Nothing, right? Cause you’ve hired them. You pay them money. They work for you. It’s their job to generate media whilst you go about your business. Right?
Actually, nothing could be further from the heart of a healthy relationship between an agency and a client. Unless there’s regular contact between key decision-makers who are vested in the prominence of their business, you’re not going to get very far.
If your agency is responsible, they’ll get you somewhere. They’ll drag you as far as they can with whatever they’ve got. But if you are vested in the campaign, if you are feeding the agency what they need to get out the news about you, then you’re going to make far many more media gains than possible otherwise.
In PR Daily, the first item in a good article entitled ‘9 Tips to Get More From Your PR Resources’ makes this point clear. “Commit the time,” says this writer. She then goes on to reference one PR company that only commits the time if the client itself commits the time.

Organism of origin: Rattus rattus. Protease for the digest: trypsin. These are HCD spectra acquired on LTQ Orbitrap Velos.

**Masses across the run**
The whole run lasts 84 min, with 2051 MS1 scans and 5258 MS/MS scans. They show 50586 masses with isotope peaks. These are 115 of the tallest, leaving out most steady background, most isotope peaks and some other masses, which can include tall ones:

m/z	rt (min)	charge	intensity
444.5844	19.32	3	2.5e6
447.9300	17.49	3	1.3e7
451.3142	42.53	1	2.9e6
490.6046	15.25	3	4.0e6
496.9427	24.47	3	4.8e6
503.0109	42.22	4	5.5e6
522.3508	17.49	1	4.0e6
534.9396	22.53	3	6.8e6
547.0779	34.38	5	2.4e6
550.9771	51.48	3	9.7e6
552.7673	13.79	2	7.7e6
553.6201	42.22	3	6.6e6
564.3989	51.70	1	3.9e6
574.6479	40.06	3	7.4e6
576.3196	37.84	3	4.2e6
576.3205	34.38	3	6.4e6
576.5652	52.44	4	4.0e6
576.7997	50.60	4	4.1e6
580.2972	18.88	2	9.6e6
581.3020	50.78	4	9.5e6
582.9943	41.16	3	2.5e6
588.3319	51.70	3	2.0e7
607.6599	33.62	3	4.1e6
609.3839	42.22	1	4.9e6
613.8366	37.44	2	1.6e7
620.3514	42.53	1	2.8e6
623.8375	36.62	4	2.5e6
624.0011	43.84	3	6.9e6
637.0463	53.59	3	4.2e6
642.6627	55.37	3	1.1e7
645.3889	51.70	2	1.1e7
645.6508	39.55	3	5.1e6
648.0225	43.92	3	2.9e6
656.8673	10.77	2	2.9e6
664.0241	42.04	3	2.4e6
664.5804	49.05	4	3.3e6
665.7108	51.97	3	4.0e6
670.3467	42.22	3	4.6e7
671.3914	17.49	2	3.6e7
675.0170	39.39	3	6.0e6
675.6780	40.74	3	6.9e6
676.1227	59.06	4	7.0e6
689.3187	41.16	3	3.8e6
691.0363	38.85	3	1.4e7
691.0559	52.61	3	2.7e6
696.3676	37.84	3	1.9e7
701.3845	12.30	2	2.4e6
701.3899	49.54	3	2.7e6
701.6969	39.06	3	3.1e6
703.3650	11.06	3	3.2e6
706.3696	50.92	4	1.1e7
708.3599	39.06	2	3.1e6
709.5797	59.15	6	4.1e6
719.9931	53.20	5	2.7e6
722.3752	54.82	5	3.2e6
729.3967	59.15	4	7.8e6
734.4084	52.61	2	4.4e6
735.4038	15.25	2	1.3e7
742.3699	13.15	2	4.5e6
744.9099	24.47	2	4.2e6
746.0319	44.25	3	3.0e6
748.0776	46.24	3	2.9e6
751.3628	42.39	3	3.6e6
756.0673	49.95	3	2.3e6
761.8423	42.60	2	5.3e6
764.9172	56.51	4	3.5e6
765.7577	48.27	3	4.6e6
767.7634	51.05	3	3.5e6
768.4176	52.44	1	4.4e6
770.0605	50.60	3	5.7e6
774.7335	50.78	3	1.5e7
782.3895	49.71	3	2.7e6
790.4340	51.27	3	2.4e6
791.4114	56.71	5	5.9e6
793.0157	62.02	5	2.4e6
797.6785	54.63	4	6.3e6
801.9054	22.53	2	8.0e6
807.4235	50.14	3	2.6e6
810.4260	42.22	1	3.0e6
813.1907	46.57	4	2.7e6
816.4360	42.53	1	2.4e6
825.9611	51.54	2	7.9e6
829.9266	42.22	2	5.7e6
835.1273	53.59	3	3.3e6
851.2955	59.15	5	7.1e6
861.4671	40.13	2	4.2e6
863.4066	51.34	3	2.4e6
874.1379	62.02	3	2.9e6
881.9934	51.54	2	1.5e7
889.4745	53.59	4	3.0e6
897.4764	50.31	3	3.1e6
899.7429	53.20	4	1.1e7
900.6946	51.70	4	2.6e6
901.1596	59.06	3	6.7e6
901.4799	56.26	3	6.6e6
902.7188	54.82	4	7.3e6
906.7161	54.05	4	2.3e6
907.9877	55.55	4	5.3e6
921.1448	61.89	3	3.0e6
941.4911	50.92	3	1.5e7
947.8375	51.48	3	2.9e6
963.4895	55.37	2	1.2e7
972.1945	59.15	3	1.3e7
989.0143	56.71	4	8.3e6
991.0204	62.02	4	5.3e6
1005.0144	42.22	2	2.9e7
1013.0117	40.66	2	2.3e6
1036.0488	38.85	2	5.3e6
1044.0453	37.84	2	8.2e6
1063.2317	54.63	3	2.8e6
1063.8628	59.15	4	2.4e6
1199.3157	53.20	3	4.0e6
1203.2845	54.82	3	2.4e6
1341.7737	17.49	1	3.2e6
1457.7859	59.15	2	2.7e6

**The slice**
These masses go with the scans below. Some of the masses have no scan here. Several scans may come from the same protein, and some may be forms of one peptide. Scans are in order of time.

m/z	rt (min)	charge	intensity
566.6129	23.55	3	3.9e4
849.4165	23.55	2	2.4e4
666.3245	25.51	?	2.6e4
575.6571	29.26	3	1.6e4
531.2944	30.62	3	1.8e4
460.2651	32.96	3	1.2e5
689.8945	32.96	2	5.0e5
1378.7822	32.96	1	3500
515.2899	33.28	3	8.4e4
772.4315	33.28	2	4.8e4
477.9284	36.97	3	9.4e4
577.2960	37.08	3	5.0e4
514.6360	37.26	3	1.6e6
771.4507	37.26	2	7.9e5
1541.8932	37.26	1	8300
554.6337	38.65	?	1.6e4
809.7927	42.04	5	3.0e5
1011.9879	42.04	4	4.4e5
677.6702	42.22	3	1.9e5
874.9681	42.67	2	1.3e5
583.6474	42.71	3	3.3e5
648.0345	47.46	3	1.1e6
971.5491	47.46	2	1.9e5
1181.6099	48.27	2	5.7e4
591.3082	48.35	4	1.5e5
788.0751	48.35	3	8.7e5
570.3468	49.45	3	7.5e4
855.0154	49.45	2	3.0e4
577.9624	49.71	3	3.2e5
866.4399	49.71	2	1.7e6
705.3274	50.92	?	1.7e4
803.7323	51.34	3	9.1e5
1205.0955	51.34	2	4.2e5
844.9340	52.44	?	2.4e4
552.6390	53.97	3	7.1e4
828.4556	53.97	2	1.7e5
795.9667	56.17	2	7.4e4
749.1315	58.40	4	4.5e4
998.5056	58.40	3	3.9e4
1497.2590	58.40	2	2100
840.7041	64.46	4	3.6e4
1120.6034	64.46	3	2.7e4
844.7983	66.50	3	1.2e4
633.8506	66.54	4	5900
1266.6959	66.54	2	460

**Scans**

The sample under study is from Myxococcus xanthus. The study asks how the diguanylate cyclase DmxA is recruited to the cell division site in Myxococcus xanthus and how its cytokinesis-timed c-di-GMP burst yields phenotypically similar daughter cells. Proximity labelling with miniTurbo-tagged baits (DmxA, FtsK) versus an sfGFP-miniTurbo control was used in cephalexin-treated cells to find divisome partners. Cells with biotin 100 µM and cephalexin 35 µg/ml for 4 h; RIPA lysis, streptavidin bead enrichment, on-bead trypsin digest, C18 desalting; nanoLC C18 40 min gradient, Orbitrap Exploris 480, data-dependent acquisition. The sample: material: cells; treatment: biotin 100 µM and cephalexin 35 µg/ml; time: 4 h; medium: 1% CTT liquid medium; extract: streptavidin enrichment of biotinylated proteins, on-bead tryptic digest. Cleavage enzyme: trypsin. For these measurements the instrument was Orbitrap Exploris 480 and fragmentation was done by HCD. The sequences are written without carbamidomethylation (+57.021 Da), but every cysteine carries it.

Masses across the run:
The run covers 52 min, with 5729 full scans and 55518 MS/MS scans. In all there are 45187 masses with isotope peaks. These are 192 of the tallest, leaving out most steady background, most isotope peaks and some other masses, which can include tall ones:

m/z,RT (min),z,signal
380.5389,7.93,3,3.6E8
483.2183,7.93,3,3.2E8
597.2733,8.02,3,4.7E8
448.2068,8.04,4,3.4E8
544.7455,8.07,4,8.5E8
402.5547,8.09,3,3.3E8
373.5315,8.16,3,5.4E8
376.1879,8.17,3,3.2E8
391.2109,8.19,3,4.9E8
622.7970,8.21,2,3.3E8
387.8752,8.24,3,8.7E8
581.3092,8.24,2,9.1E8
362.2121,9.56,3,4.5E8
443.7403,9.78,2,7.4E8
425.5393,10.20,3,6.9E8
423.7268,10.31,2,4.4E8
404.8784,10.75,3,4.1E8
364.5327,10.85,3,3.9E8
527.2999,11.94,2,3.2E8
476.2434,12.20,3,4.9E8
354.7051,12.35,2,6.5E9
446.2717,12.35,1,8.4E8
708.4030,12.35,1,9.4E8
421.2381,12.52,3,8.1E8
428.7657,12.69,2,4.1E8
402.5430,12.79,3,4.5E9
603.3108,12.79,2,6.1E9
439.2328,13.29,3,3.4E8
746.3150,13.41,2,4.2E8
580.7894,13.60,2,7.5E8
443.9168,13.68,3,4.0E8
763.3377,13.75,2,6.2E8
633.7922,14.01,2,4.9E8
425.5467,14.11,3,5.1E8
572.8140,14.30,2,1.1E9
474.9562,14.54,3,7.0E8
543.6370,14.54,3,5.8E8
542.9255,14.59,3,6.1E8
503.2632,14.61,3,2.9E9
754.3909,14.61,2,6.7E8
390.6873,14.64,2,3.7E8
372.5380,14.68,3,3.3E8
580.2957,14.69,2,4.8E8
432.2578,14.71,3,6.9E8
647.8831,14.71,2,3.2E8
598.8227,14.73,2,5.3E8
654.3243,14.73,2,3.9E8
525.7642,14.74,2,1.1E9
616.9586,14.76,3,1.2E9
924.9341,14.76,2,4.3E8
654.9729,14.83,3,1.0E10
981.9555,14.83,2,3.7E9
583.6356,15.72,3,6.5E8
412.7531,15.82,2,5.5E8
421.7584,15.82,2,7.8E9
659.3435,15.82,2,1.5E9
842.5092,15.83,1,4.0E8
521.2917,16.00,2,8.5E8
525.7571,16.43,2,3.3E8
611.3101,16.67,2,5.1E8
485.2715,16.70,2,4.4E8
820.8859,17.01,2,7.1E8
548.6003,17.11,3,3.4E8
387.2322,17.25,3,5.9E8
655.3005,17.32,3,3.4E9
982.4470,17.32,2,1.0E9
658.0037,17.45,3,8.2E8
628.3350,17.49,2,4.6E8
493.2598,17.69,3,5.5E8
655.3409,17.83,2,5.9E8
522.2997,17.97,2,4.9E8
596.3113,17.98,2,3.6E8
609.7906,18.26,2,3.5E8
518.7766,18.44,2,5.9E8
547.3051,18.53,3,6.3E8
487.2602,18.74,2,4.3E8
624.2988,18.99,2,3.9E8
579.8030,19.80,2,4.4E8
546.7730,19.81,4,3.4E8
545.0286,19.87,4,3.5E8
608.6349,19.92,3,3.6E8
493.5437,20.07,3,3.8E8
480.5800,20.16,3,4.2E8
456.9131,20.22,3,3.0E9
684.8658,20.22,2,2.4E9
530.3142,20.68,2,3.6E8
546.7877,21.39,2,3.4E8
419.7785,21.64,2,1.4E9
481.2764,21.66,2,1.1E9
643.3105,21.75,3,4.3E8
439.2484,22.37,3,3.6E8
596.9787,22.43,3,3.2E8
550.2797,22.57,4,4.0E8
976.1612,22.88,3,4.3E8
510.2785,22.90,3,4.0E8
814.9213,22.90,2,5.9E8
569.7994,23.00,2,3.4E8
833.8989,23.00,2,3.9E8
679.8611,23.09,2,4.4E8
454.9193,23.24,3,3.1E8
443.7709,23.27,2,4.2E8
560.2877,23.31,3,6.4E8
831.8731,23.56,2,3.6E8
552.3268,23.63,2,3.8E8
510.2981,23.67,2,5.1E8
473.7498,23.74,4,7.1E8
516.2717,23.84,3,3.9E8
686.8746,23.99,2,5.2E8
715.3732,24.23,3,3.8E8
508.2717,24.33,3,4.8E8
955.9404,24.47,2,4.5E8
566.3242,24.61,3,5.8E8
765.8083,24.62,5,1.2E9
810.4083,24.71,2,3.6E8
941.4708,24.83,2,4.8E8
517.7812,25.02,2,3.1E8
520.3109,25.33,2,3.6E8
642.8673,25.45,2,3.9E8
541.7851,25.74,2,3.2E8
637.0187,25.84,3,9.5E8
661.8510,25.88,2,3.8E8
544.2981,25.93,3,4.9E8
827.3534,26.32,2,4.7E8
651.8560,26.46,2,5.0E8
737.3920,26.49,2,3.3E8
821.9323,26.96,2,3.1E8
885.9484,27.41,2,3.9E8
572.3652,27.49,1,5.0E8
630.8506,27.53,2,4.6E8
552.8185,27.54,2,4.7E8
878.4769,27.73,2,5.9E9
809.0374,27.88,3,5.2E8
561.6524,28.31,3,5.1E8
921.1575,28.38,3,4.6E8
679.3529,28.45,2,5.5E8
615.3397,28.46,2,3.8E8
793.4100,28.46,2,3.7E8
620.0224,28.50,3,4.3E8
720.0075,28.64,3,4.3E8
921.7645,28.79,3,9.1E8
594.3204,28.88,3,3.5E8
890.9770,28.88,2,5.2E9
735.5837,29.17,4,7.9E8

The alternative is grim. If the agency is coming up with ideas unilaterally, if the client signs off on the ideas but isn’t really engaged by them, then the ideas wither. You can’t make something from nothing. The client actually has to do something for you to promote it.
So what’s required? This: Whoever it is that is persuaded that PR is a very good thing for their company, that person must unequivocally communicate to their people that they have obligations to the agency. Clients pay us. But here’s the counter-intuitive thing about it: They owe us, too.